On the banks of the Stono River in the South Carolina Lowcountry sits the historic Stono Preserve property, an 881-acre ecological treasure of diverse landscapes varying from grassy salt marshes and wooded wetlands to upland meadows and formal tree plantings. In 1940, naturalist and painter John Henry Dick constructed his home and art studio along the riverside. Bequeathing the preserve to the College of Charleston Foundation before his death in 1995, Dick opened the land to educational use and protected it from future development.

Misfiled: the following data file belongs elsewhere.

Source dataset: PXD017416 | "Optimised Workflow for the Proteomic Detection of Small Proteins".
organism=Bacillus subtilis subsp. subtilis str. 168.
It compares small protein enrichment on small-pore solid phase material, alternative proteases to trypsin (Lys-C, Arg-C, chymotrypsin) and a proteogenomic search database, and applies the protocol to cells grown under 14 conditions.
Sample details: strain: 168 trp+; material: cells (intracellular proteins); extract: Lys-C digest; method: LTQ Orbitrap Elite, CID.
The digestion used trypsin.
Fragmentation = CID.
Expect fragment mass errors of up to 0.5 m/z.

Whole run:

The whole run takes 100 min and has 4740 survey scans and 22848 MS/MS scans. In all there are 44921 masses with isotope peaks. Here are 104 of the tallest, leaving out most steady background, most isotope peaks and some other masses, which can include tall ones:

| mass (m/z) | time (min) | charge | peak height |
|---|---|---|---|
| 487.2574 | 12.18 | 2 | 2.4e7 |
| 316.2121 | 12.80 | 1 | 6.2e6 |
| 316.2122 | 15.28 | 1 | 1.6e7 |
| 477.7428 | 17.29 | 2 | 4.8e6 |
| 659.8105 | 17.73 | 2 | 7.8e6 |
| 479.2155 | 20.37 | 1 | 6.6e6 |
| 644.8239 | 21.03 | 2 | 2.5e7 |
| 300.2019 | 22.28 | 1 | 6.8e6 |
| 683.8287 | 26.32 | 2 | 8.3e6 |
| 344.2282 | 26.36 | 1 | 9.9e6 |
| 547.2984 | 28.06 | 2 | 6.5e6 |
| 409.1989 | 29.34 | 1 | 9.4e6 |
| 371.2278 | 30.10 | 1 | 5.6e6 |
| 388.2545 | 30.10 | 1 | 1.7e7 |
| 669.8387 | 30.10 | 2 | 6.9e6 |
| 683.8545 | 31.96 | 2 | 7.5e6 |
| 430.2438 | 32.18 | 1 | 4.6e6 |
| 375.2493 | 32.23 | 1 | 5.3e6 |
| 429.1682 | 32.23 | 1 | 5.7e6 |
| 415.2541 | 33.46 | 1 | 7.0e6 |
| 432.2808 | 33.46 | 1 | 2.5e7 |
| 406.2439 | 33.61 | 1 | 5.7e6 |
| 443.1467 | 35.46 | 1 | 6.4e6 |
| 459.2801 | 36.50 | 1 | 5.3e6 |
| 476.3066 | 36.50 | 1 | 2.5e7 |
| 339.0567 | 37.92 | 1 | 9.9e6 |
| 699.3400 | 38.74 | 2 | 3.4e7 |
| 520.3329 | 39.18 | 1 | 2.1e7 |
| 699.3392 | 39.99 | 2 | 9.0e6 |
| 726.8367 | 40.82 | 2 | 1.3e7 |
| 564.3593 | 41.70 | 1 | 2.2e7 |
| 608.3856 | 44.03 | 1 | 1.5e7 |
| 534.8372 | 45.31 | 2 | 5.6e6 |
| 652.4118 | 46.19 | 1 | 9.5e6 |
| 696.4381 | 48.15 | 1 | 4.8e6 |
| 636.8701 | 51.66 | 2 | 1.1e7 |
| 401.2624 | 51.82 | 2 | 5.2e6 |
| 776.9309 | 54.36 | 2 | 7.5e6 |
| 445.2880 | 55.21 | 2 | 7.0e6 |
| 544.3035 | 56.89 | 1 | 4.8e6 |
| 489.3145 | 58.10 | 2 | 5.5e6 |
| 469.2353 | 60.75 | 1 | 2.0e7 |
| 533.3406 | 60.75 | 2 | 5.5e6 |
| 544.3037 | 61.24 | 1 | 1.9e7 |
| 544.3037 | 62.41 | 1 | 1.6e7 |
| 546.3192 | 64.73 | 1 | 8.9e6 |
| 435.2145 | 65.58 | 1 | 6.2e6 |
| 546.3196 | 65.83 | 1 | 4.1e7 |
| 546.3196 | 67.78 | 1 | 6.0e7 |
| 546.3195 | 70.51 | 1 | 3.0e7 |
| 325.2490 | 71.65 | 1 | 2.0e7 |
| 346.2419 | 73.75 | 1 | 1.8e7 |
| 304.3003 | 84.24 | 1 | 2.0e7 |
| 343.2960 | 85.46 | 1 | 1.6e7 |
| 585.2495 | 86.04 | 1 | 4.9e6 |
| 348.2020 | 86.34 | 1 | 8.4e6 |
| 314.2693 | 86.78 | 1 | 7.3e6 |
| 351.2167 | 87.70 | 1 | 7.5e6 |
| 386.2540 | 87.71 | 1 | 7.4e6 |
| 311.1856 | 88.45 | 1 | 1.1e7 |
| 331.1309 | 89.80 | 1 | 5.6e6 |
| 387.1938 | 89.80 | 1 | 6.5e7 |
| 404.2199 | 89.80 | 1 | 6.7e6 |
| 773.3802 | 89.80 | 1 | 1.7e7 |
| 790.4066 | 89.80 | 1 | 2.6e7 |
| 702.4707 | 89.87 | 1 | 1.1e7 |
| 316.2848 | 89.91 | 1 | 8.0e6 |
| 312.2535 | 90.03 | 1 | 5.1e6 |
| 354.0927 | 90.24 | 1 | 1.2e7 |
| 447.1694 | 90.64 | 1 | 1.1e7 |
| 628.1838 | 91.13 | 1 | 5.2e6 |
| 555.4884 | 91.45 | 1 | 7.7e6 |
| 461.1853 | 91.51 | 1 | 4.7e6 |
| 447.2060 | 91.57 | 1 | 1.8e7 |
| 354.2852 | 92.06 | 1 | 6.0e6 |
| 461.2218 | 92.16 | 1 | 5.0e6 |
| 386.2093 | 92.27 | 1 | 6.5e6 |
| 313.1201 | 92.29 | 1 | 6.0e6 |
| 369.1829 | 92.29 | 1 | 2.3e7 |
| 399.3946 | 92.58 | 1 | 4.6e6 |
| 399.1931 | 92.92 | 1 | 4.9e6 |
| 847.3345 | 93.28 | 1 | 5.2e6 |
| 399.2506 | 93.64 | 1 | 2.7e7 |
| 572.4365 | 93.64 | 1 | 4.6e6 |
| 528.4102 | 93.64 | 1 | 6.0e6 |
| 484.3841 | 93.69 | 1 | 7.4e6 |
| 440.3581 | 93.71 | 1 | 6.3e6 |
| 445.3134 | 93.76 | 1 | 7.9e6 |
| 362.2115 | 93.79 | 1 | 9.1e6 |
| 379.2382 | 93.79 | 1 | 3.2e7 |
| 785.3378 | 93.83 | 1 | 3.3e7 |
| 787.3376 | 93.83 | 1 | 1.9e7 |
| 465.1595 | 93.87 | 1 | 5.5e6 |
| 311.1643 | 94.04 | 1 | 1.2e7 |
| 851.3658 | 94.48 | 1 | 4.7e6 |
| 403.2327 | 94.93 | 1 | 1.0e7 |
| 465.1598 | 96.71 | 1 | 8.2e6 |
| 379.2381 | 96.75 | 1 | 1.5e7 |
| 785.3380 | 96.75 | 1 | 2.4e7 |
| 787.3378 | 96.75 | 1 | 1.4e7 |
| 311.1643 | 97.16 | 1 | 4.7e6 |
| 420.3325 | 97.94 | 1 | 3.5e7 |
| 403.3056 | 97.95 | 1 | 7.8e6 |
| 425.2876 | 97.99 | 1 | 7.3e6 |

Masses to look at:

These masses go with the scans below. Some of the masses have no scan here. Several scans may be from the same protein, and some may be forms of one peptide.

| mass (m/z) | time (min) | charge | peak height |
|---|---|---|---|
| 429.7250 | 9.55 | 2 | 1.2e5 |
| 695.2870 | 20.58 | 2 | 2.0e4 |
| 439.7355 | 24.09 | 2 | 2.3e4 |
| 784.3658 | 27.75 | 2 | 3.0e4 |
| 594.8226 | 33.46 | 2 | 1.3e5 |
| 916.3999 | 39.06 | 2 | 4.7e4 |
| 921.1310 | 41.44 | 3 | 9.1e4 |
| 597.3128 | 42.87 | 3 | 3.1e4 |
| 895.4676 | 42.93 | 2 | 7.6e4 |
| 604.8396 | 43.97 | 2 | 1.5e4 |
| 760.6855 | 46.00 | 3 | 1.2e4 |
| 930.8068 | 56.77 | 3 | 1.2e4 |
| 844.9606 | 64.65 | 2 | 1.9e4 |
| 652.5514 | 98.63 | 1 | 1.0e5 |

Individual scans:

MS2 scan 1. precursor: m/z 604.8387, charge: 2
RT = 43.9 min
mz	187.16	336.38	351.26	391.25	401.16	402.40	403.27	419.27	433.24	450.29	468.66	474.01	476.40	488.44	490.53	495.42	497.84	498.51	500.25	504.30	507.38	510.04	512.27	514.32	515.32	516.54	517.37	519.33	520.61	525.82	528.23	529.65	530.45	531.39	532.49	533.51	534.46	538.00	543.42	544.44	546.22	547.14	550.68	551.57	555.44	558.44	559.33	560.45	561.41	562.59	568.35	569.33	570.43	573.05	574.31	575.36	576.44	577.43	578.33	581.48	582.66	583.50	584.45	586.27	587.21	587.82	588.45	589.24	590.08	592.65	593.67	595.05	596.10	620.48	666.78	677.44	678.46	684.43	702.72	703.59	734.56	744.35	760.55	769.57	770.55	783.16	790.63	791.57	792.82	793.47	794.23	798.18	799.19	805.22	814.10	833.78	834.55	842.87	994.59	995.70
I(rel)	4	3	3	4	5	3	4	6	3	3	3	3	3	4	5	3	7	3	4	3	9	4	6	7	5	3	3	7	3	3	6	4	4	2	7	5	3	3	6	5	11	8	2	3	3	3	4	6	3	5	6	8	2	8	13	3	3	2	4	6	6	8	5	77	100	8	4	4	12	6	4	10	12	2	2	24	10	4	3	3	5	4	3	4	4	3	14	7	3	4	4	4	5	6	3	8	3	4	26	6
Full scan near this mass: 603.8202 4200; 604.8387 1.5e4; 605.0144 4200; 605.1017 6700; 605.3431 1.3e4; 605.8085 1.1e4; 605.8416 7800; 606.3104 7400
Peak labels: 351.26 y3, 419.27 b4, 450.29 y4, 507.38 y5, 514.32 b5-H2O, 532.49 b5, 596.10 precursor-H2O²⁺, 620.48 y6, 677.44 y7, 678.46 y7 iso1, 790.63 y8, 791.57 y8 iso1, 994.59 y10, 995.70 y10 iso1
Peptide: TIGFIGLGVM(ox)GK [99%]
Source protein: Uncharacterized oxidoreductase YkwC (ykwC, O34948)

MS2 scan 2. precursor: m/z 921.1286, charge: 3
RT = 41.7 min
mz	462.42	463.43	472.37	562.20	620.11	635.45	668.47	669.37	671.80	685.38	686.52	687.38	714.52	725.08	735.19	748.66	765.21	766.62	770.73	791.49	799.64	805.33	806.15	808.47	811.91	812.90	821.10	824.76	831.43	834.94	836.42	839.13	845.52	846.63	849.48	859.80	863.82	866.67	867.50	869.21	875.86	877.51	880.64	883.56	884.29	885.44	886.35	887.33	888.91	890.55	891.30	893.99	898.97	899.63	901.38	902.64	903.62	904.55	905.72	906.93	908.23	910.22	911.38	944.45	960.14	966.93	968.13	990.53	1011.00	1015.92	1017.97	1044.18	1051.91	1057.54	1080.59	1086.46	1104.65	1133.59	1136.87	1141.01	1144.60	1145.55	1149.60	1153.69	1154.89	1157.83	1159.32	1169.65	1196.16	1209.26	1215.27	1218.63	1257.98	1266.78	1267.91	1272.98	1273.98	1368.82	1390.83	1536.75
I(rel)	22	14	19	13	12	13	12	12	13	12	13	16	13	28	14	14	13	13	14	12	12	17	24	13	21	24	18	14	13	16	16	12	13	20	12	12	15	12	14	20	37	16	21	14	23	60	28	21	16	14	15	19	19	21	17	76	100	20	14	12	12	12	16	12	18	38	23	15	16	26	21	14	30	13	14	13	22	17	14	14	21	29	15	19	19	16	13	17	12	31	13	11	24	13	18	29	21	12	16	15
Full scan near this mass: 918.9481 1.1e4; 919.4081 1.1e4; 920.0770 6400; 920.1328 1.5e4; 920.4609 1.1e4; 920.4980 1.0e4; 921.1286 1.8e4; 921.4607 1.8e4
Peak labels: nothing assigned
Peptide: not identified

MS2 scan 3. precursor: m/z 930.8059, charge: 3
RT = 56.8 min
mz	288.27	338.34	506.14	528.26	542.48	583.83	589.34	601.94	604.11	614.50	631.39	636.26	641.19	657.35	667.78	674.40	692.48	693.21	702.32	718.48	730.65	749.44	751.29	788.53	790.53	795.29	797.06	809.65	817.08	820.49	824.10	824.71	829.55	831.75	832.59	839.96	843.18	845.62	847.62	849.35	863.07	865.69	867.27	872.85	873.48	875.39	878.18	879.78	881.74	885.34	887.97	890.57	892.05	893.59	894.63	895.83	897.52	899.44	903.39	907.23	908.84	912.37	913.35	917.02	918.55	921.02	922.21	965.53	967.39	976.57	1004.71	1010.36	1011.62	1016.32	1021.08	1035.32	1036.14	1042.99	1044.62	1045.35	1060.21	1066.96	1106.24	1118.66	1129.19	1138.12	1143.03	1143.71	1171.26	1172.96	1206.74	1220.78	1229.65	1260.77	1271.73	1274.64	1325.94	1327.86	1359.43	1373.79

The College commissioned Ayers Saint Gross to prepare a strategic master plan that would guide the restoration of the natural setting and honor the diverse ecology of the site. Multiple studios, including planning, graphic design, architecture, and landscape architecture collaborated to design a master plan, a network of natural trails and interpretative signage, a meeting barn, and the renovation of Dick’s studio.